“There is no cure,” the baker said as she peered into the mage’s eyes.
Joanie loved her gramps, but she most certainly did not love clowns. Still, as she sat against the wall of the playroom that her grandfather had made for her, she held onto the little clown doll with the dark fuzzy hair at the sides of his head, the tiny purple hat on his bald head, the blue shirt, and the red pants, and the ever-smiling face.
She waited for him to answer her questions.
Some years—not every year—fierce winds blow from the north, and the old folk mutter about the ride of the indestructible king. And they cast about their narrow-eyed glances at those who might have summoned such winds, by taking something they shouldn’t have.
The tale is not such an old one. Here it is told.
The baker and the blacksmith were gathered around the inn’s fireplace on a frozen blustery night. The fire was roaring and the wooden pillars from which the inn was built were stout and sturdy. Yet with every patron who entered, a sweep of snow and a shock of chill air barged in. It was late, and most patrons had retired to their rooms. But some remained in the common room, finishing the last of their hot mead or a late meal. Or hoping that the innkeeper would overlook it if they fell asleep by the hearty fire instead of retiring to their frosty chambers.
“Mars, help me. Help me, Mars.”
Betty Garimonde wasn’t dead. Mars could see the slight rise and fall of her chest as she breathed. Her body was so frail that when he lifted it, it felt as if all her substance were gone, and he was only lifting her skin and her bones. The light, not just sunlight, but even the light of the torches, seared her skin, so that Mars had to keep her covered from head to toe with a cloth. She looked even more so like a corpse when he did. Maybe she was close to being one. So there was nothing to lose now.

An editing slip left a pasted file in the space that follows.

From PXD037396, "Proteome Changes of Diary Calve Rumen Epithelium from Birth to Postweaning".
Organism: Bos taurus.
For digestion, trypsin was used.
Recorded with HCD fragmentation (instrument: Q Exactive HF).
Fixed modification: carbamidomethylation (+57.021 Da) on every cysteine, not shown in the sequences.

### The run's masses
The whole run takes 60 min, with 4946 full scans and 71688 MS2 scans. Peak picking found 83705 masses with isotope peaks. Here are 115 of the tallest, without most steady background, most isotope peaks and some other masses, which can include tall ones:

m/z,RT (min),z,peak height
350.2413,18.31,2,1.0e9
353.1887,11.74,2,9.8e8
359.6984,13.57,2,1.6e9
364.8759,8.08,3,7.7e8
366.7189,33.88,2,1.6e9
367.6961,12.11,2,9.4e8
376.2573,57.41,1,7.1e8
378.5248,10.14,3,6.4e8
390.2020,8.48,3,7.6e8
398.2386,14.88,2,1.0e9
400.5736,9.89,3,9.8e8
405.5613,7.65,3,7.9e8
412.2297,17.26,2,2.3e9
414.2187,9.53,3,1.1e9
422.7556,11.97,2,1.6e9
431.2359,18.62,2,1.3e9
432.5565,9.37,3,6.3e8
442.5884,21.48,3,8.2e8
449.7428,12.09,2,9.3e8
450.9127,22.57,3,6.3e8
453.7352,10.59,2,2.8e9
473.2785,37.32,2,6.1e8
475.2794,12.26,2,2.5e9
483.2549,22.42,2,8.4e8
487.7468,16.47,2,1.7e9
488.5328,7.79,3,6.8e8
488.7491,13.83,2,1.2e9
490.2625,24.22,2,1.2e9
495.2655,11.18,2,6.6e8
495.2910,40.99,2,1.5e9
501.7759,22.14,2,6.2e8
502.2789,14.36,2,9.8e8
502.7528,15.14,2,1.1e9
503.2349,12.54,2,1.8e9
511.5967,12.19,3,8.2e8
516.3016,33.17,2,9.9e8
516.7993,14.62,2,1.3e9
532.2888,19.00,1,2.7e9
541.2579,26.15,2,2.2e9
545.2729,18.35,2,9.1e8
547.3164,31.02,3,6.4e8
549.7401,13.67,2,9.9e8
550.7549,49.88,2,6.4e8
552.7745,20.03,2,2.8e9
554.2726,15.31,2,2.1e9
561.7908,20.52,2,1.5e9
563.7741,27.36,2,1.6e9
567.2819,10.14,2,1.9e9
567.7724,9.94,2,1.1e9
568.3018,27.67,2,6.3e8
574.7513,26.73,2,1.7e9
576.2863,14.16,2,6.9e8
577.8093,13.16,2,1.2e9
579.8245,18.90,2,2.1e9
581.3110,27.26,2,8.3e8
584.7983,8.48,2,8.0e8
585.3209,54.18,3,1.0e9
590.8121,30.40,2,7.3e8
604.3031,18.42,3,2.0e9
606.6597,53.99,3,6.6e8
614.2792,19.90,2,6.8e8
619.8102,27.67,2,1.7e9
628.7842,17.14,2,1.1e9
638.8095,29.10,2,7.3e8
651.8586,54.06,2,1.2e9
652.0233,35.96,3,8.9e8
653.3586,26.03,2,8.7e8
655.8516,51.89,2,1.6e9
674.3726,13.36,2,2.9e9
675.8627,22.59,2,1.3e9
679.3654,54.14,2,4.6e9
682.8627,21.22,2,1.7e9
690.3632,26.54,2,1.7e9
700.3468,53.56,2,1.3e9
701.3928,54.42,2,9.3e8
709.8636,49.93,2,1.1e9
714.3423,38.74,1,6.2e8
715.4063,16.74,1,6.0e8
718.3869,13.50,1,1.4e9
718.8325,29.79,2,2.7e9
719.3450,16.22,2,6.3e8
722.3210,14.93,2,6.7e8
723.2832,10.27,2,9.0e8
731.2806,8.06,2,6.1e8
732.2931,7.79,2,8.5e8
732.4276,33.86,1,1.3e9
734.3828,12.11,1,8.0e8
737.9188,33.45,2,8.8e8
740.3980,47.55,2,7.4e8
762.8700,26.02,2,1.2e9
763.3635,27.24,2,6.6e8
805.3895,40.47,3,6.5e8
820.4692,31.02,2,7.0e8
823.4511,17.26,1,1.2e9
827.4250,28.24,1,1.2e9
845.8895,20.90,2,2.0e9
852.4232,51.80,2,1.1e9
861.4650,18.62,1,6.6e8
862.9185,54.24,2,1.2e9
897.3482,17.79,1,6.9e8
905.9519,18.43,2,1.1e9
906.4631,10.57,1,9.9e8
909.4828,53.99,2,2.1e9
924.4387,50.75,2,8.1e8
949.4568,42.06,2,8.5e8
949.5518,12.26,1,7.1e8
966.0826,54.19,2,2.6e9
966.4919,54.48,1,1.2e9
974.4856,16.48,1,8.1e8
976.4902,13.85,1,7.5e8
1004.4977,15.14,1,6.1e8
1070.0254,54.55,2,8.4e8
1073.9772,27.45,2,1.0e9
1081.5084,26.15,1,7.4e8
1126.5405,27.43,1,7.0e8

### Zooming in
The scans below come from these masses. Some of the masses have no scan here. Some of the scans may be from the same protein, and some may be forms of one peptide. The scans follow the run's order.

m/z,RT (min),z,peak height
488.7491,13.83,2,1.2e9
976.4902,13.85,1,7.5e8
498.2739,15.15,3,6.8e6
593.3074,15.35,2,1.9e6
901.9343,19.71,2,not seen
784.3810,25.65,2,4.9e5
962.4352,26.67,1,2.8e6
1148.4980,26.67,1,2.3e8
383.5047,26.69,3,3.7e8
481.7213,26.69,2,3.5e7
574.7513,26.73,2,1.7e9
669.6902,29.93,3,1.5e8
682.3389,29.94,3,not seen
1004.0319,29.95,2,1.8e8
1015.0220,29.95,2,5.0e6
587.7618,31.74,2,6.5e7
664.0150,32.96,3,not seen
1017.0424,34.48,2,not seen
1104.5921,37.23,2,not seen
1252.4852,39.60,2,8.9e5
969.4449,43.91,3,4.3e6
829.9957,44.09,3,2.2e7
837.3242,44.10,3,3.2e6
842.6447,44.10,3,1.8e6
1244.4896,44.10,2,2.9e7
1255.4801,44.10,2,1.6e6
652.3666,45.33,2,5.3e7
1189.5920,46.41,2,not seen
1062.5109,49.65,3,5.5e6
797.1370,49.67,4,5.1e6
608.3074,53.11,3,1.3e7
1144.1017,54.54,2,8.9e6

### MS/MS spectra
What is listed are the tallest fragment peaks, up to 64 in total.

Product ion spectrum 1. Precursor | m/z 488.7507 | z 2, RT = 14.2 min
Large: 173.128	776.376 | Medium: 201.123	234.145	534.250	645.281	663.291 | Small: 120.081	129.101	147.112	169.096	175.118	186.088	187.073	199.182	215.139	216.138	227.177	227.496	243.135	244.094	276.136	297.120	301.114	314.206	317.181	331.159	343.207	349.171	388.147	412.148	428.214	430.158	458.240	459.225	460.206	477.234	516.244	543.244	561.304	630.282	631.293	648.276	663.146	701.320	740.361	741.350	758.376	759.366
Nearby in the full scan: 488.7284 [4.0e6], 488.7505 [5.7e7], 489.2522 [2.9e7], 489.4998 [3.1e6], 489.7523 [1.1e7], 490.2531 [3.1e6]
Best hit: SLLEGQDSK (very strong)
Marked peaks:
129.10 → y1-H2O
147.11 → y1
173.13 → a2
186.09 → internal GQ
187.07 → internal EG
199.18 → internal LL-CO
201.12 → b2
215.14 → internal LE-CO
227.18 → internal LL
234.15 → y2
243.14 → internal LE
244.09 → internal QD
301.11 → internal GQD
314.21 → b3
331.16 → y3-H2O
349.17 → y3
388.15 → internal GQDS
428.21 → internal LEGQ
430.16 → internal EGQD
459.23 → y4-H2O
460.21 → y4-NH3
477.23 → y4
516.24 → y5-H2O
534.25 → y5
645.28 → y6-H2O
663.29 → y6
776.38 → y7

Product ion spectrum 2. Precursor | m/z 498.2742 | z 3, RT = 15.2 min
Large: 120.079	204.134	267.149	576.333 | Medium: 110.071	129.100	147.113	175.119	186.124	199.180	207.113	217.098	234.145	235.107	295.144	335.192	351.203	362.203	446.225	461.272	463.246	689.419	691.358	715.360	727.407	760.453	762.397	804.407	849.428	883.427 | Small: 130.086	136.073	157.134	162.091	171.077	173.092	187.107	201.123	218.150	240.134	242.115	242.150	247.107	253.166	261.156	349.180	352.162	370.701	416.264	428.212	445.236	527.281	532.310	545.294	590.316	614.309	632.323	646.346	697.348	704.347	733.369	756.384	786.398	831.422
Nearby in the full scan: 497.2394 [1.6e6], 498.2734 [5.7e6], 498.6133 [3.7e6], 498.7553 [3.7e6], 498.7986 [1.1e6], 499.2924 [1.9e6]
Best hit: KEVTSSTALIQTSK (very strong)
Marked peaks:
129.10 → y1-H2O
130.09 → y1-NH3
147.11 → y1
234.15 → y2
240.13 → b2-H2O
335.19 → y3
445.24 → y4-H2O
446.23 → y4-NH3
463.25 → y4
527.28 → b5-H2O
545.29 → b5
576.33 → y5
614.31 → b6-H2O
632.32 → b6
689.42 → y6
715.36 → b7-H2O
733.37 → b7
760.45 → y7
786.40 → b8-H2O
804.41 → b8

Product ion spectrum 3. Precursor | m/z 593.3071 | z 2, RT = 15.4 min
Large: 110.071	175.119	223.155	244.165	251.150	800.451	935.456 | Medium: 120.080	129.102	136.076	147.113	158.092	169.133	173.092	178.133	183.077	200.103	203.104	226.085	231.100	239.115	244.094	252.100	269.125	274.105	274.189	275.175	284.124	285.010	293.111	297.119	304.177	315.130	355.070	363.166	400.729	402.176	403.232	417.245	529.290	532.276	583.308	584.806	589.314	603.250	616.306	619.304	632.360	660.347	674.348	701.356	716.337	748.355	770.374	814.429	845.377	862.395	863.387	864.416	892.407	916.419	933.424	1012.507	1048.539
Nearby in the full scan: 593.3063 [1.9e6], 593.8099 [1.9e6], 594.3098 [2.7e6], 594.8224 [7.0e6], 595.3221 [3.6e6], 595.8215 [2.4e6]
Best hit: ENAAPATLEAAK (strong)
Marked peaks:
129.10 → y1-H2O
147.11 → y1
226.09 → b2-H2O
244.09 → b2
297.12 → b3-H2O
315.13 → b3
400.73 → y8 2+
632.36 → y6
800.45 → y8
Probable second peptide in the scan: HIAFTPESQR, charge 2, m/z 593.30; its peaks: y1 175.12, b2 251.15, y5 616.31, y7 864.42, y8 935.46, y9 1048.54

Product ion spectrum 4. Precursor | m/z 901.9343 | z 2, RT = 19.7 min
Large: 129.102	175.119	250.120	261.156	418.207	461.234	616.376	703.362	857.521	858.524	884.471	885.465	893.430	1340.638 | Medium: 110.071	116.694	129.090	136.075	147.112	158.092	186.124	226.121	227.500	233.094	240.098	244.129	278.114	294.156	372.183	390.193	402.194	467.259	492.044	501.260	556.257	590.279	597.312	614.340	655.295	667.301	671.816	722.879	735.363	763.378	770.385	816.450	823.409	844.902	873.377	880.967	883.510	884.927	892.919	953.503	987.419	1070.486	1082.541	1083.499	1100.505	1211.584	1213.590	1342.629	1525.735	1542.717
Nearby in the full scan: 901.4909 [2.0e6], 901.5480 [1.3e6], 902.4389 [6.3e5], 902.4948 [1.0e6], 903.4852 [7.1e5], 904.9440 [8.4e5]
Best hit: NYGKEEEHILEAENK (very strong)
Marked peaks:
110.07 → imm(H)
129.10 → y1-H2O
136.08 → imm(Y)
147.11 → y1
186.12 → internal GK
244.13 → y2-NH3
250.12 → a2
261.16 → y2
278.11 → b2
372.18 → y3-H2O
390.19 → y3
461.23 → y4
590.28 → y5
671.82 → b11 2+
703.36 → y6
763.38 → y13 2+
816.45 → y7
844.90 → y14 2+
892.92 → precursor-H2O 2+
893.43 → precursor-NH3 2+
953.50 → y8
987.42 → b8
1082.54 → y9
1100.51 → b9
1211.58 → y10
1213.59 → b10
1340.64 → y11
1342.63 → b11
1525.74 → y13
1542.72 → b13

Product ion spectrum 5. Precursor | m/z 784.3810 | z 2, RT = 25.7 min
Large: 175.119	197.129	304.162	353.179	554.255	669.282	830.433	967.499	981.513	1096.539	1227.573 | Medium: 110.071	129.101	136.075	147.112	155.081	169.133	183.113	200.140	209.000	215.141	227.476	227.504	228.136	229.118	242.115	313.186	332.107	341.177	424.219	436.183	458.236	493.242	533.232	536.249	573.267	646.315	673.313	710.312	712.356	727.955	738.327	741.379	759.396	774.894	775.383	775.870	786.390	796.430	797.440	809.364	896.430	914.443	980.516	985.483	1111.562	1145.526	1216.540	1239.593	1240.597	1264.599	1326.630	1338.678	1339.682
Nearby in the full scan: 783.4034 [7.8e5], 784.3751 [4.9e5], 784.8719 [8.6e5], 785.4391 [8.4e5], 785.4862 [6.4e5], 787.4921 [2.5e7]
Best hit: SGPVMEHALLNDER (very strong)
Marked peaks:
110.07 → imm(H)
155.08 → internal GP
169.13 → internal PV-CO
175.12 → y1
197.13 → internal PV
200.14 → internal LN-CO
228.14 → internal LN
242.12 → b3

“What do you think, Spencer?”
“Doesn’t it belong to the people that live in this area? Inherited from their ancestors?”
“The ancestors of the people that made this lived far, far from here, my boy.”
There are people in this world worth saving.
Zoe repeated the mantra to herself as she gingerly pulled the sheet away from the skin of her back. Her back was aching, itching, burning, roiling, and writhing.
There are people in this world worth saving, she thought to herself again. There are people in this world worth saving.
“It is me, or does it look like it’s breathing?”
Raj placed a hand on his pointed cap to keep it from falling off as he looked up the trunk of the most immense tree he had ever seen in his life. It would probably take fifty kids to stand around it and hold hands to surround the trunk. He gulped. Meg was right. It did look like it was breathing. Maybe it was just because of how big it was. Looking up at it was dizzying. That might have been what was making the tree look like it was breathing. At least, Raj hoped so.
This week’s story will be posted by midnight on Sunday, November 6. This is the anniversary post for Storyfeather’s third year.
Thank you to everyone who read even one of the fifty-two stories I posted during the third year. Thank you for your precious time and your interest. Thank you for supporting my dream. Thank you for being a part of Storyfeather, Year Three!
Year Three was a challenge. The overarching theme I was aiming for was the elements and the senses, in stories inspired by and often in the form of myth and legend.
In an effort to improve my drawing skills (and further serve the stories), I joined the Inktober challenge, drawing and inking one image every day for the month of October. The Sunday images were Storyfeather-related. Now that there are over 150 stories on the site, I hope to do a bit of re-organizing to help with navigation. I also hope to do release the Storyfeather podcast in the coming year, to provide an audio version of each story. As the site develops, the core challenge will remain the same, a story a week.
A lot happened in the year three stories. Stars were incubated in the hearts of humans, a tortoise raced a cheetah, someone escaped from the underworld, a potion was brewed, a divine drop of blood was guarded, and an inventor made a map that could lead to realms unknown…
Here’s to seeing what Year Four brings. Thanks again, Mighty Readers.
Long Live Stories!
We think of them as separate. We learn of their natures when we are but small children. Fire burns. Water flows. Earth turns. Air blows.
But as we grow older, we learn that the natures of the great elements are not so separate.